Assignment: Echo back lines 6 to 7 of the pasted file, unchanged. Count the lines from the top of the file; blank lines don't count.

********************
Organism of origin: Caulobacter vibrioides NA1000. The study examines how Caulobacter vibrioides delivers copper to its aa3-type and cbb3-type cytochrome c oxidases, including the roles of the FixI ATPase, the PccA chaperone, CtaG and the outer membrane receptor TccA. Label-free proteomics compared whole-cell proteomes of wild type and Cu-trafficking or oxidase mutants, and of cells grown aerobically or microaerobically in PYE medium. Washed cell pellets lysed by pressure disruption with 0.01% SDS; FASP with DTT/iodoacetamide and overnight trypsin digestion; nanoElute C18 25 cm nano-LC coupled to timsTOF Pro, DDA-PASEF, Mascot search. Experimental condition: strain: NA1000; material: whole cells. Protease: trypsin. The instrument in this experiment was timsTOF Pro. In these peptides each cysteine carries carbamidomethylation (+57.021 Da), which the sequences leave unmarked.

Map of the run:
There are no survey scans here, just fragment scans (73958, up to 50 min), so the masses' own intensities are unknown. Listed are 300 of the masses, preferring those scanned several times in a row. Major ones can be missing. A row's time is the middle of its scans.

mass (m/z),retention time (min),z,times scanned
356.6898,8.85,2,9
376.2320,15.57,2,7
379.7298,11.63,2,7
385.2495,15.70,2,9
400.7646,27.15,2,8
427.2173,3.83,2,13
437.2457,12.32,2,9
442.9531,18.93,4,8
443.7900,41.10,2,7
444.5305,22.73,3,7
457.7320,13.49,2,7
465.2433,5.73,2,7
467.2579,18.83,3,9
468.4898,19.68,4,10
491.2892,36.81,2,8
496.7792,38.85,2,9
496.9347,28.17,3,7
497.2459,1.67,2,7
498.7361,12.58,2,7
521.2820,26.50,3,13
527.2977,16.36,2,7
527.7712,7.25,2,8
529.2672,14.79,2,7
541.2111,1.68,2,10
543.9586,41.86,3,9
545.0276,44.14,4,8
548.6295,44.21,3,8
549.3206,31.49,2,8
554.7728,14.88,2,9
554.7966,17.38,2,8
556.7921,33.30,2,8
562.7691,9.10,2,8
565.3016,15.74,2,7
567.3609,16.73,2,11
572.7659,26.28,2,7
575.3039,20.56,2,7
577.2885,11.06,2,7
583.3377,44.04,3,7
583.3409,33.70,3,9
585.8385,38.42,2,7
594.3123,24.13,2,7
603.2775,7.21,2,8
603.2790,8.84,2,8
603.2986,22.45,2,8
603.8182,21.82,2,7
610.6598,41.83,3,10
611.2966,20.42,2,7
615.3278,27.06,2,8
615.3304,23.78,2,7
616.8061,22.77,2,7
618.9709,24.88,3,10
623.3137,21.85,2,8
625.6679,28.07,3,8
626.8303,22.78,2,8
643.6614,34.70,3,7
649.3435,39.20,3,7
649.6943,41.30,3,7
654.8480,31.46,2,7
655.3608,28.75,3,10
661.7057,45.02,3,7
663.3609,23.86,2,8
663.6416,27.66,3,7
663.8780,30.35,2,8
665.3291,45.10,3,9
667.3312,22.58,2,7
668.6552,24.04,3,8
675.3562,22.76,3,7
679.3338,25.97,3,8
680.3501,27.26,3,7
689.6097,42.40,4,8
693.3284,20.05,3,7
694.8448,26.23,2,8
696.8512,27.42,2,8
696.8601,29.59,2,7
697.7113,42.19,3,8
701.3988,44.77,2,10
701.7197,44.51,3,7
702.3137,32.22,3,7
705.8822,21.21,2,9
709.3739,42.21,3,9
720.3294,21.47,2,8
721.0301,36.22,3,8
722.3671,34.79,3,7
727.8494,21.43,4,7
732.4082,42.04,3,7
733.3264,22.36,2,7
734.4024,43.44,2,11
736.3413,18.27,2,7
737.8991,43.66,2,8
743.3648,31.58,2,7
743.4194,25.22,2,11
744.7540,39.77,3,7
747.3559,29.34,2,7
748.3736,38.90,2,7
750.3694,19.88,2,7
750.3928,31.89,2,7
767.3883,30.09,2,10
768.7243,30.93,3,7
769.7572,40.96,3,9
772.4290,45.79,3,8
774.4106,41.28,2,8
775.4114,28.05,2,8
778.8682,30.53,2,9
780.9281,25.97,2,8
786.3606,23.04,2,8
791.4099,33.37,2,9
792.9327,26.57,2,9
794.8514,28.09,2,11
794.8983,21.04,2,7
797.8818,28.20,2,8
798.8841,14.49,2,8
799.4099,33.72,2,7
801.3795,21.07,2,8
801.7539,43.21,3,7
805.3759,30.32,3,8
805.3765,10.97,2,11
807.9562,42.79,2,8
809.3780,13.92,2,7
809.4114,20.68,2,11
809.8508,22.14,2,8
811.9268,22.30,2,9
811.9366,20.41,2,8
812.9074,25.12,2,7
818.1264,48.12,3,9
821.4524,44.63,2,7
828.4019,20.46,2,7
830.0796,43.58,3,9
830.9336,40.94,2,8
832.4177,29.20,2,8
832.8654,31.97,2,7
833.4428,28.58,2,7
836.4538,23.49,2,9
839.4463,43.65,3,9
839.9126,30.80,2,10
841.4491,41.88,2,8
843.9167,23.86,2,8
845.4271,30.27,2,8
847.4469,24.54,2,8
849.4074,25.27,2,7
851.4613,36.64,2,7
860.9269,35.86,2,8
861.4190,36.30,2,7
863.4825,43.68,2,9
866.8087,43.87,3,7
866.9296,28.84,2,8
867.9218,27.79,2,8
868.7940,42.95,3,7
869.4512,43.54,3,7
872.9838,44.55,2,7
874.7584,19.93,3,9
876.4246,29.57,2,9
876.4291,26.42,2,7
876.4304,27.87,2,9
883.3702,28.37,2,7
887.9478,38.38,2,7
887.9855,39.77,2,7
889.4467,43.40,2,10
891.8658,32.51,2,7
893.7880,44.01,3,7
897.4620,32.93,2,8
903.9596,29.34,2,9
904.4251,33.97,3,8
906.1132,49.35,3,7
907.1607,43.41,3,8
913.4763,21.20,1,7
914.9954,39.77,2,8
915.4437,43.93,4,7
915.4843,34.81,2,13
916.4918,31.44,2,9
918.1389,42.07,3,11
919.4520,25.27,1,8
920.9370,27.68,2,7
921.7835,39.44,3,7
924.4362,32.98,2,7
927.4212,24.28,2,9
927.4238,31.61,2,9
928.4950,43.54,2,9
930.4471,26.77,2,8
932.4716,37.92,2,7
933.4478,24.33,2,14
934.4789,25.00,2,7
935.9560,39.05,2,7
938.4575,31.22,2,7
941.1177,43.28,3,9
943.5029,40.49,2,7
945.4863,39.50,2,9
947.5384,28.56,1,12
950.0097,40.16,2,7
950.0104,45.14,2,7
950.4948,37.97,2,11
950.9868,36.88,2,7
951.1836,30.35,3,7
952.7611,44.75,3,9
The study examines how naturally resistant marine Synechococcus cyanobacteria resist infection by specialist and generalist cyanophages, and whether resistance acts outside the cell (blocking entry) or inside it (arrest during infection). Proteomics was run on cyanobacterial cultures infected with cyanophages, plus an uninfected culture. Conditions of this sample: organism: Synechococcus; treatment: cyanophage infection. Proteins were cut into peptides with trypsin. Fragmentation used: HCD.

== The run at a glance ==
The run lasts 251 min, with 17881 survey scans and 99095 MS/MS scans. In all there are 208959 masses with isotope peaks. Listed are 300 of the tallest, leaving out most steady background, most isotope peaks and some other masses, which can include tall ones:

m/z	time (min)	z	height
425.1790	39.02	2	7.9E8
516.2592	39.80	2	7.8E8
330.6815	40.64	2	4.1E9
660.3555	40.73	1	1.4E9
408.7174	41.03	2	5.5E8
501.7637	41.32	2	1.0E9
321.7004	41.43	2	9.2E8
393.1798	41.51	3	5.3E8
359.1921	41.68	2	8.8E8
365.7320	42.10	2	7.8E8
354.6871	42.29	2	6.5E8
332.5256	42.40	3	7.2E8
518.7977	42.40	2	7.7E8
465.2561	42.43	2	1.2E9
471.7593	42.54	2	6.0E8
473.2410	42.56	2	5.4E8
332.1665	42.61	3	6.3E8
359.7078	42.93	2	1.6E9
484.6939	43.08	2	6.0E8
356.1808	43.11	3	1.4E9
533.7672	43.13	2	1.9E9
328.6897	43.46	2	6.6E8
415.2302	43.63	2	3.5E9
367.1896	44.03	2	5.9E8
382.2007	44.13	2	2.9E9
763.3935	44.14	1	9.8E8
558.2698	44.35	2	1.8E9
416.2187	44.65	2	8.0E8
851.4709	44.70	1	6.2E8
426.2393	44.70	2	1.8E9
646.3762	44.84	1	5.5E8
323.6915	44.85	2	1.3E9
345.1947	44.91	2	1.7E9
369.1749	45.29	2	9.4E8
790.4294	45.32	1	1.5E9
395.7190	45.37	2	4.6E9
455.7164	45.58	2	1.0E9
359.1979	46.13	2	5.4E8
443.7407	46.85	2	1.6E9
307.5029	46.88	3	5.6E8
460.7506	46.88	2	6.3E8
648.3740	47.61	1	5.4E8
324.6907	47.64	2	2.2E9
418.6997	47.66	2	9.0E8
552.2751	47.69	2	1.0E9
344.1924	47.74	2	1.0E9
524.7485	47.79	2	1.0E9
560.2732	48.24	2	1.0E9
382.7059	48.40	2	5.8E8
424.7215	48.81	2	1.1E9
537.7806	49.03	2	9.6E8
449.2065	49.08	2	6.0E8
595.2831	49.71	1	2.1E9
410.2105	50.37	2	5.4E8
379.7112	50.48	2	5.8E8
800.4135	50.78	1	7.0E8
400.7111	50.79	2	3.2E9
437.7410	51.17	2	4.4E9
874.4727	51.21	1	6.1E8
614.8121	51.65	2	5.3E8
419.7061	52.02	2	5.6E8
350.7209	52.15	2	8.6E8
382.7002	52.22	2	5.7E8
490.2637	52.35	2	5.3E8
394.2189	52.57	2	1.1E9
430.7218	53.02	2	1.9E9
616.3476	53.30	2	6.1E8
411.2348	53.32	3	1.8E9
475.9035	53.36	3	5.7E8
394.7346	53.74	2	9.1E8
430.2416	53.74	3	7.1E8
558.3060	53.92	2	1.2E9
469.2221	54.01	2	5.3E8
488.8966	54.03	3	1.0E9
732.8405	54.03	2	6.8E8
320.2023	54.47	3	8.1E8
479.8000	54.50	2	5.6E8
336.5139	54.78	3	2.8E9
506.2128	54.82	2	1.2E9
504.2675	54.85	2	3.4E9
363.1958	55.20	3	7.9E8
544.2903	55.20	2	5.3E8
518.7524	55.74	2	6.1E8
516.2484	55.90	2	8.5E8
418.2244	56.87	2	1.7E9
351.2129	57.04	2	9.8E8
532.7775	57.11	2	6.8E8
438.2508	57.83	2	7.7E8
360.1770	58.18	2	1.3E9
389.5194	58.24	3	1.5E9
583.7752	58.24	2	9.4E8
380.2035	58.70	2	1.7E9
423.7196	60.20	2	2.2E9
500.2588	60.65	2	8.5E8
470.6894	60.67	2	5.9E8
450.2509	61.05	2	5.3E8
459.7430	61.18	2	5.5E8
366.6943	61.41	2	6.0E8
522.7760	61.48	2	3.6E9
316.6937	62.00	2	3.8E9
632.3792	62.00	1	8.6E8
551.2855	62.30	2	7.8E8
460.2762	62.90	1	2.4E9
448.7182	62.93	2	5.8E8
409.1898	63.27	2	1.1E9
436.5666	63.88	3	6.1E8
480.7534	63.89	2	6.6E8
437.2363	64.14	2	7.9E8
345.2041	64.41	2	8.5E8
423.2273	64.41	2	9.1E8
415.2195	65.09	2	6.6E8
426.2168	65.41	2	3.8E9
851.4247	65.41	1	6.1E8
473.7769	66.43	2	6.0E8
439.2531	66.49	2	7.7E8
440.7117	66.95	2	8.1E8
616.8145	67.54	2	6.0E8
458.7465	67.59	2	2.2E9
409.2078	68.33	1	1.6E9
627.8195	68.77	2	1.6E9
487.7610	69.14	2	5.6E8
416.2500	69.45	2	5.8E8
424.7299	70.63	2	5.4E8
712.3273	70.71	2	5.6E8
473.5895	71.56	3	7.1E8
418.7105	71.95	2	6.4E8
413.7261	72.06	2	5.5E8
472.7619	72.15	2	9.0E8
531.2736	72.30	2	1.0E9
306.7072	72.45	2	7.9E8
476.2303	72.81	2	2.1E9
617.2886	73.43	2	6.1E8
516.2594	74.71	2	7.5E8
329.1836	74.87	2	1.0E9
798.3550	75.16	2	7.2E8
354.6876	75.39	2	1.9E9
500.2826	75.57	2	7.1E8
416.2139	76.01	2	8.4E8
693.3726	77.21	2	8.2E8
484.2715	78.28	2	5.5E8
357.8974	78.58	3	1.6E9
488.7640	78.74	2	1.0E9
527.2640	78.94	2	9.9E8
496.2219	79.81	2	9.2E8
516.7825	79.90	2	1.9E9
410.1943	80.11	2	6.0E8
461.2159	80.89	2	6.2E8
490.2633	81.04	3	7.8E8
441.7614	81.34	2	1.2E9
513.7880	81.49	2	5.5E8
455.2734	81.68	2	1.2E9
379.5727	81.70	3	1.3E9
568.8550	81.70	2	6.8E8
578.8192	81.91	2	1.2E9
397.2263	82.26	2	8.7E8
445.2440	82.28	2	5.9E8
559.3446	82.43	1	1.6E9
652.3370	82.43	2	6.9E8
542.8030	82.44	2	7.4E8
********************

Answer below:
376.2320,15.57,2,7
379.7298,11.63,2,7